Houses in Multiple Occupation (HMOs) are in decline, according to a new report.
Specialist finance company Octane Capital found that there are now just under 490,000 HMOs in England, down from 510,776 in 2019/20. Over the last year, numbers fell by 2.4%. Company spokesperson Jonathan Samuels said that numbers had slid since the introduction of tougher licensing rules in 2018, and warned that investors needed better incentives to stay in the sector.
Setting up a new HMO isn’t easy. All large HMOs (those rented by five or more people who form more than one household) must be licensed. There can also be planning obstacles: HMOs for seven or more unrelated people automatically require planning permission, but local councils can also require planning permission for HMOs of three to six people under Article 4 of the Town and Country Planning Act.
There are also tougher building regulations for HMOs than for regular residential properties. For example, HMOs must have self-closing fire doors and a smoke alarm in each separate unit. The minimum size of bedrooms is also regulated.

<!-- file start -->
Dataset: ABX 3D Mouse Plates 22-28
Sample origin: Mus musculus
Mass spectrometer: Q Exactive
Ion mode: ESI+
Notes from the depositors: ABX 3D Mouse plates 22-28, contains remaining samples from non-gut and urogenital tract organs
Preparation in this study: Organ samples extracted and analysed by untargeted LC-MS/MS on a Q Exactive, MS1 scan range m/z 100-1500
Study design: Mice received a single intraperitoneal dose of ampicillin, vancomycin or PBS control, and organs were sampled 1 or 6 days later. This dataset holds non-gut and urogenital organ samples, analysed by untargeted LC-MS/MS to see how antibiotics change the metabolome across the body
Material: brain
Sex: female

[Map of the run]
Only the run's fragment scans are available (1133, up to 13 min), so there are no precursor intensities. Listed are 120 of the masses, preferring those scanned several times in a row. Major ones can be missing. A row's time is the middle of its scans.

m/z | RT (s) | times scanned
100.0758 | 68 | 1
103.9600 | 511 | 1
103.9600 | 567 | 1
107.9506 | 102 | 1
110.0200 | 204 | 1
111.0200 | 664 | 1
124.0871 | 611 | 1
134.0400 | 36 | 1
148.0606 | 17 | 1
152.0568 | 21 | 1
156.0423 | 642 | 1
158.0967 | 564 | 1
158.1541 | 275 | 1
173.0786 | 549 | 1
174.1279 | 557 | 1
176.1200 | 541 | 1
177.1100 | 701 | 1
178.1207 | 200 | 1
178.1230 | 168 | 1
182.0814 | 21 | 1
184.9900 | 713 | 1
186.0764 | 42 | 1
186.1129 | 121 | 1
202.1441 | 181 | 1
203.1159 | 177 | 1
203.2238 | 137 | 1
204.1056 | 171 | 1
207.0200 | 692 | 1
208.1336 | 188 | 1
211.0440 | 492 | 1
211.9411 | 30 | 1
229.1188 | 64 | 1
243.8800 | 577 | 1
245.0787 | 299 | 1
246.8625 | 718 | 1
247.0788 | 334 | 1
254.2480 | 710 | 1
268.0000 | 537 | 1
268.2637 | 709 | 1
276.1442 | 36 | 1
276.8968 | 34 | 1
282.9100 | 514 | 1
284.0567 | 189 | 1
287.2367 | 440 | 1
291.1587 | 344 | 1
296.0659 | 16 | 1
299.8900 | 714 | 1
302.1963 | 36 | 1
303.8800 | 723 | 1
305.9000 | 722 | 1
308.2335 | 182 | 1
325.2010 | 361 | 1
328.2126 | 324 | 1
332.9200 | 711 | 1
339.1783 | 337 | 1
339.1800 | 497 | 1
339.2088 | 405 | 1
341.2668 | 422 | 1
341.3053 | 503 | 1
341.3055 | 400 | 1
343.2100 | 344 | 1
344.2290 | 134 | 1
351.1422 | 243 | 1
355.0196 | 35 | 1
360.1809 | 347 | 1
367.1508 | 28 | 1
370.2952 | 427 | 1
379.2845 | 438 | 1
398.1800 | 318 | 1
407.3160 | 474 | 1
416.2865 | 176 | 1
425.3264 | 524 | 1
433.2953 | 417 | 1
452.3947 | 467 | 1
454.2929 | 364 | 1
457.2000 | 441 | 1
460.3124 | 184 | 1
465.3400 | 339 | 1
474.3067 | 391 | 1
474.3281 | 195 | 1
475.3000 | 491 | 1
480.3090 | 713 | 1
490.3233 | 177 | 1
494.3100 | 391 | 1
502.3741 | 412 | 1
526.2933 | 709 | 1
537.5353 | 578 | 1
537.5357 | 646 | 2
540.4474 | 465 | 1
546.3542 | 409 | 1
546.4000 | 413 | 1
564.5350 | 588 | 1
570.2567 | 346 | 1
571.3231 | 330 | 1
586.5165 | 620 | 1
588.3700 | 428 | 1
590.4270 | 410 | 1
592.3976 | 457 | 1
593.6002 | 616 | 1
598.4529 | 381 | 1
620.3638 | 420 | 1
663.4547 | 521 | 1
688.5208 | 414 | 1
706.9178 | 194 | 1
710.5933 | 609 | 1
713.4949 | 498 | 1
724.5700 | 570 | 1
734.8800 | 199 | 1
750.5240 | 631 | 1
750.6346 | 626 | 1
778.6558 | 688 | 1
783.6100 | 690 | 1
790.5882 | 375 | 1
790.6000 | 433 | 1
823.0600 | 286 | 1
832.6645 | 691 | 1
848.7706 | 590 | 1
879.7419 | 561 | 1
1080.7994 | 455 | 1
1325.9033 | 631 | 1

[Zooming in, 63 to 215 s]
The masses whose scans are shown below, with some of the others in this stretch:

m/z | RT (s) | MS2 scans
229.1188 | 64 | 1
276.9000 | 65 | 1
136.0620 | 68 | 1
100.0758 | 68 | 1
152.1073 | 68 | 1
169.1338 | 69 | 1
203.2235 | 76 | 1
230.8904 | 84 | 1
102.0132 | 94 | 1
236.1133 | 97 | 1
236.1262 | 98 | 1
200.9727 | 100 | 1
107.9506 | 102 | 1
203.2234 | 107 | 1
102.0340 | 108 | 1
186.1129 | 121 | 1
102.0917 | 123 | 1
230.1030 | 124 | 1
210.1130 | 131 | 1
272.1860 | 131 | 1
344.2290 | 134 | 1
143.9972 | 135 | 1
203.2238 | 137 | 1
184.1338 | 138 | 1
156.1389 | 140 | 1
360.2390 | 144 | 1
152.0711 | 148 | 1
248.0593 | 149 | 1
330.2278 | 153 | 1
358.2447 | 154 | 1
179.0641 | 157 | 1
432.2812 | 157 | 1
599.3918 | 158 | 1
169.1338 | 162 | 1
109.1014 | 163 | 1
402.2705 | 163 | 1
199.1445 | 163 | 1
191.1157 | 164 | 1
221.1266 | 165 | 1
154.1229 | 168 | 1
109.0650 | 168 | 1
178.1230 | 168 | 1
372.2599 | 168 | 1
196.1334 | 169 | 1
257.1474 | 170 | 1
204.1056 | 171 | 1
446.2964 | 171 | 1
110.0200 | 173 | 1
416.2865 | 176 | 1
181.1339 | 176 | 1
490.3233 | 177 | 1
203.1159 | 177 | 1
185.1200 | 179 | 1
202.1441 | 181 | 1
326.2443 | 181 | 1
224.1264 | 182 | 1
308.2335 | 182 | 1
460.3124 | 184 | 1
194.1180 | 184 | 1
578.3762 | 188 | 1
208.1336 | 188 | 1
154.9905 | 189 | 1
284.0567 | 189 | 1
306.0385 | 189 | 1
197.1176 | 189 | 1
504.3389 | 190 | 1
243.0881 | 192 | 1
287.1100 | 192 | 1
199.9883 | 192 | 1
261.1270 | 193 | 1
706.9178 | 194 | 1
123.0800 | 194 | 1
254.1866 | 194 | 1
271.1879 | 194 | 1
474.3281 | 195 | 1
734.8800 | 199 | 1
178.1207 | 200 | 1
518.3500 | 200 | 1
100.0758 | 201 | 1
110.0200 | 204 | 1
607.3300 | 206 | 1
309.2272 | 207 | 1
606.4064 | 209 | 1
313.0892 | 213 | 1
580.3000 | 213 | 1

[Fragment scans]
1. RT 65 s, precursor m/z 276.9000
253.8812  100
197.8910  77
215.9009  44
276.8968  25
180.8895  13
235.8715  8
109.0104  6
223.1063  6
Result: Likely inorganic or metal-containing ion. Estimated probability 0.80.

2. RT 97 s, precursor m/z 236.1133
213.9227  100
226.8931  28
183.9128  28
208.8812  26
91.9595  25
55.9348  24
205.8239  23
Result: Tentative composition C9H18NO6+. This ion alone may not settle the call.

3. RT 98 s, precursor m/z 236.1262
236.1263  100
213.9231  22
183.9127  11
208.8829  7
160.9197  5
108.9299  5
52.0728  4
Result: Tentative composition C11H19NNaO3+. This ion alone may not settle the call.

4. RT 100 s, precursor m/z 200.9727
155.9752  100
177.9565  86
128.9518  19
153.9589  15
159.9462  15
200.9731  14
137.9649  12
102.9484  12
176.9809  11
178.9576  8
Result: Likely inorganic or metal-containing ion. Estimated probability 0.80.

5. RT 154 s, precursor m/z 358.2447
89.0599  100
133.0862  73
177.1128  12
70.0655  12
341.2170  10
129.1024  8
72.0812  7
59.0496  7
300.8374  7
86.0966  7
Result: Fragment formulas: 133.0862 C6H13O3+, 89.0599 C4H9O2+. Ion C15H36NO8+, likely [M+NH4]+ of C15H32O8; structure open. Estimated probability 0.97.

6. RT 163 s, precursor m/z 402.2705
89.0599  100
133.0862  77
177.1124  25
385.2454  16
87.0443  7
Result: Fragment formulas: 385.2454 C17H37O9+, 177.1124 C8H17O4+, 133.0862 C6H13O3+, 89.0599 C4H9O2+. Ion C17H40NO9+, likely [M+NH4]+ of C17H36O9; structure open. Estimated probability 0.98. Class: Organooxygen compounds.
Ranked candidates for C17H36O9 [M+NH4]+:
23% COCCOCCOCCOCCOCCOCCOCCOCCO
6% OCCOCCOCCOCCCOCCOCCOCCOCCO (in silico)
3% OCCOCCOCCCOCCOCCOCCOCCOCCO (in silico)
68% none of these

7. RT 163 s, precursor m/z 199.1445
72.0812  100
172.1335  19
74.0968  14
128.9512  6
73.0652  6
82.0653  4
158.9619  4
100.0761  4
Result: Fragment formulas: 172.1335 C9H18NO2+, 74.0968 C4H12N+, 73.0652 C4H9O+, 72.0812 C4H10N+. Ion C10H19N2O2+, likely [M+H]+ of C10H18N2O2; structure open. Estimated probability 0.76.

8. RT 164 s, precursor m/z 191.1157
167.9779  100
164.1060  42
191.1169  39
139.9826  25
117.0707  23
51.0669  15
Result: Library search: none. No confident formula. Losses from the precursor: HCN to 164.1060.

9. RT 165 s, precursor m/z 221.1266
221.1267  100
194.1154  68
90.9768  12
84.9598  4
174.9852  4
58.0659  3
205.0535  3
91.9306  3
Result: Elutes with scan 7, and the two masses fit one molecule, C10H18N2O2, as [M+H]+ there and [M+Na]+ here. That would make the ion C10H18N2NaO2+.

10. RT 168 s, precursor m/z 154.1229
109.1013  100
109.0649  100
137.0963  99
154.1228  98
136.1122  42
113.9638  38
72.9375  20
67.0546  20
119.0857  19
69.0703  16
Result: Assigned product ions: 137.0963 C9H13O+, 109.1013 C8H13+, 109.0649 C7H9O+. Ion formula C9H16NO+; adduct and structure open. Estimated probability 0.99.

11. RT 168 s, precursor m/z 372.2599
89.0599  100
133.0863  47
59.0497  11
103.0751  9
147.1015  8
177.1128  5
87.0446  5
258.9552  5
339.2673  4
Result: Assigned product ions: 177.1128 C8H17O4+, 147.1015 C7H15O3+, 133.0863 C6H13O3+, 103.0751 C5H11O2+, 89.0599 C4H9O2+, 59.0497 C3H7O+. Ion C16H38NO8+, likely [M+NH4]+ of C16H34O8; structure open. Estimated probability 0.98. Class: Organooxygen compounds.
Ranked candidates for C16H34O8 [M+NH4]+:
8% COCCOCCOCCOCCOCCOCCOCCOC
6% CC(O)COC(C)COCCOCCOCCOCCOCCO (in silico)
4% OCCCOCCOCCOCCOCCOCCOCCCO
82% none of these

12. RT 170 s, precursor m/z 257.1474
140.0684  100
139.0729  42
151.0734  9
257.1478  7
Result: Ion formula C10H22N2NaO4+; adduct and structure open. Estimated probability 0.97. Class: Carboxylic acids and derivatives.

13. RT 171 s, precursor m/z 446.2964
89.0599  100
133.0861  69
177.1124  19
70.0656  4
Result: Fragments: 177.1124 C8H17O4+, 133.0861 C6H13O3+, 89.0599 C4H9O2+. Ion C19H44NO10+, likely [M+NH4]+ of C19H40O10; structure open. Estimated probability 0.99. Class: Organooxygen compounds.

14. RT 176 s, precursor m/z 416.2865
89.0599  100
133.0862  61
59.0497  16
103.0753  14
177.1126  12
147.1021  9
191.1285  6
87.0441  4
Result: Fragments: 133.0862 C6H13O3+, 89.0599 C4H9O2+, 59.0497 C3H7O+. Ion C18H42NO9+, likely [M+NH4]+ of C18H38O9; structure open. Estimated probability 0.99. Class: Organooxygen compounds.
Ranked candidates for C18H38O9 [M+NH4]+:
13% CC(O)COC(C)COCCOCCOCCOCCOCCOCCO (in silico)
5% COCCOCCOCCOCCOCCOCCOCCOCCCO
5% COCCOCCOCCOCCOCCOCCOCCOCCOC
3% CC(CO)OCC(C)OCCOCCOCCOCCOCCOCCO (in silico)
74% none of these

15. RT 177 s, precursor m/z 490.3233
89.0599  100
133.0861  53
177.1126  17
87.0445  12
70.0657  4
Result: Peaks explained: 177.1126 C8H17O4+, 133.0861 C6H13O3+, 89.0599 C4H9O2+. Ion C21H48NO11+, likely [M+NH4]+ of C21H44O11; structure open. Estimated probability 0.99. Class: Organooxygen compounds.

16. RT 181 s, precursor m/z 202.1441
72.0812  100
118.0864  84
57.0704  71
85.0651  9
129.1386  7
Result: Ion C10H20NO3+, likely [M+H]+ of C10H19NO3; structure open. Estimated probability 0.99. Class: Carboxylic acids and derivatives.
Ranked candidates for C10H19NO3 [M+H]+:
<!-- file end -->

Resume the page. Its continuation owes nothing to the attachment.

Risks versus rewards
Getting it wrong can come with heavy financial penalties. Letting out an HMO without a licence can carry an unlimited fine or a civil penalty up to £30,000, and may also result in repaying rent to tenants under a Rent Repayment Order. In more serious cases involving health and safety breaches, fines can run into the hundreds of thousands of pounds.
And even if Article 4 restrictions aren’t yet in place, local communities often see HMOs as causing crime, antisocial behaviour, fly-tipping and more – and support clamping down on them. This month, Arun District Council in South East England brought in new Article 4 restrictions on HMOs in several wards, while residents in Rugby have launched a petition calling on the council to license all HMOs in the town.
Despite these barriers, there are some regions where the HMO sector is growing. The West Midlands and Yorkshire and the Humber saw large increases in their HMO stock, while the East of England and the South West had smaller rises. Despite the difficulties involved in running an HMO, some investors are still willing to take the plunge – and if the rising cost of living encourages more tenants to look for cheaper accommodation, they could see demand rise quickly.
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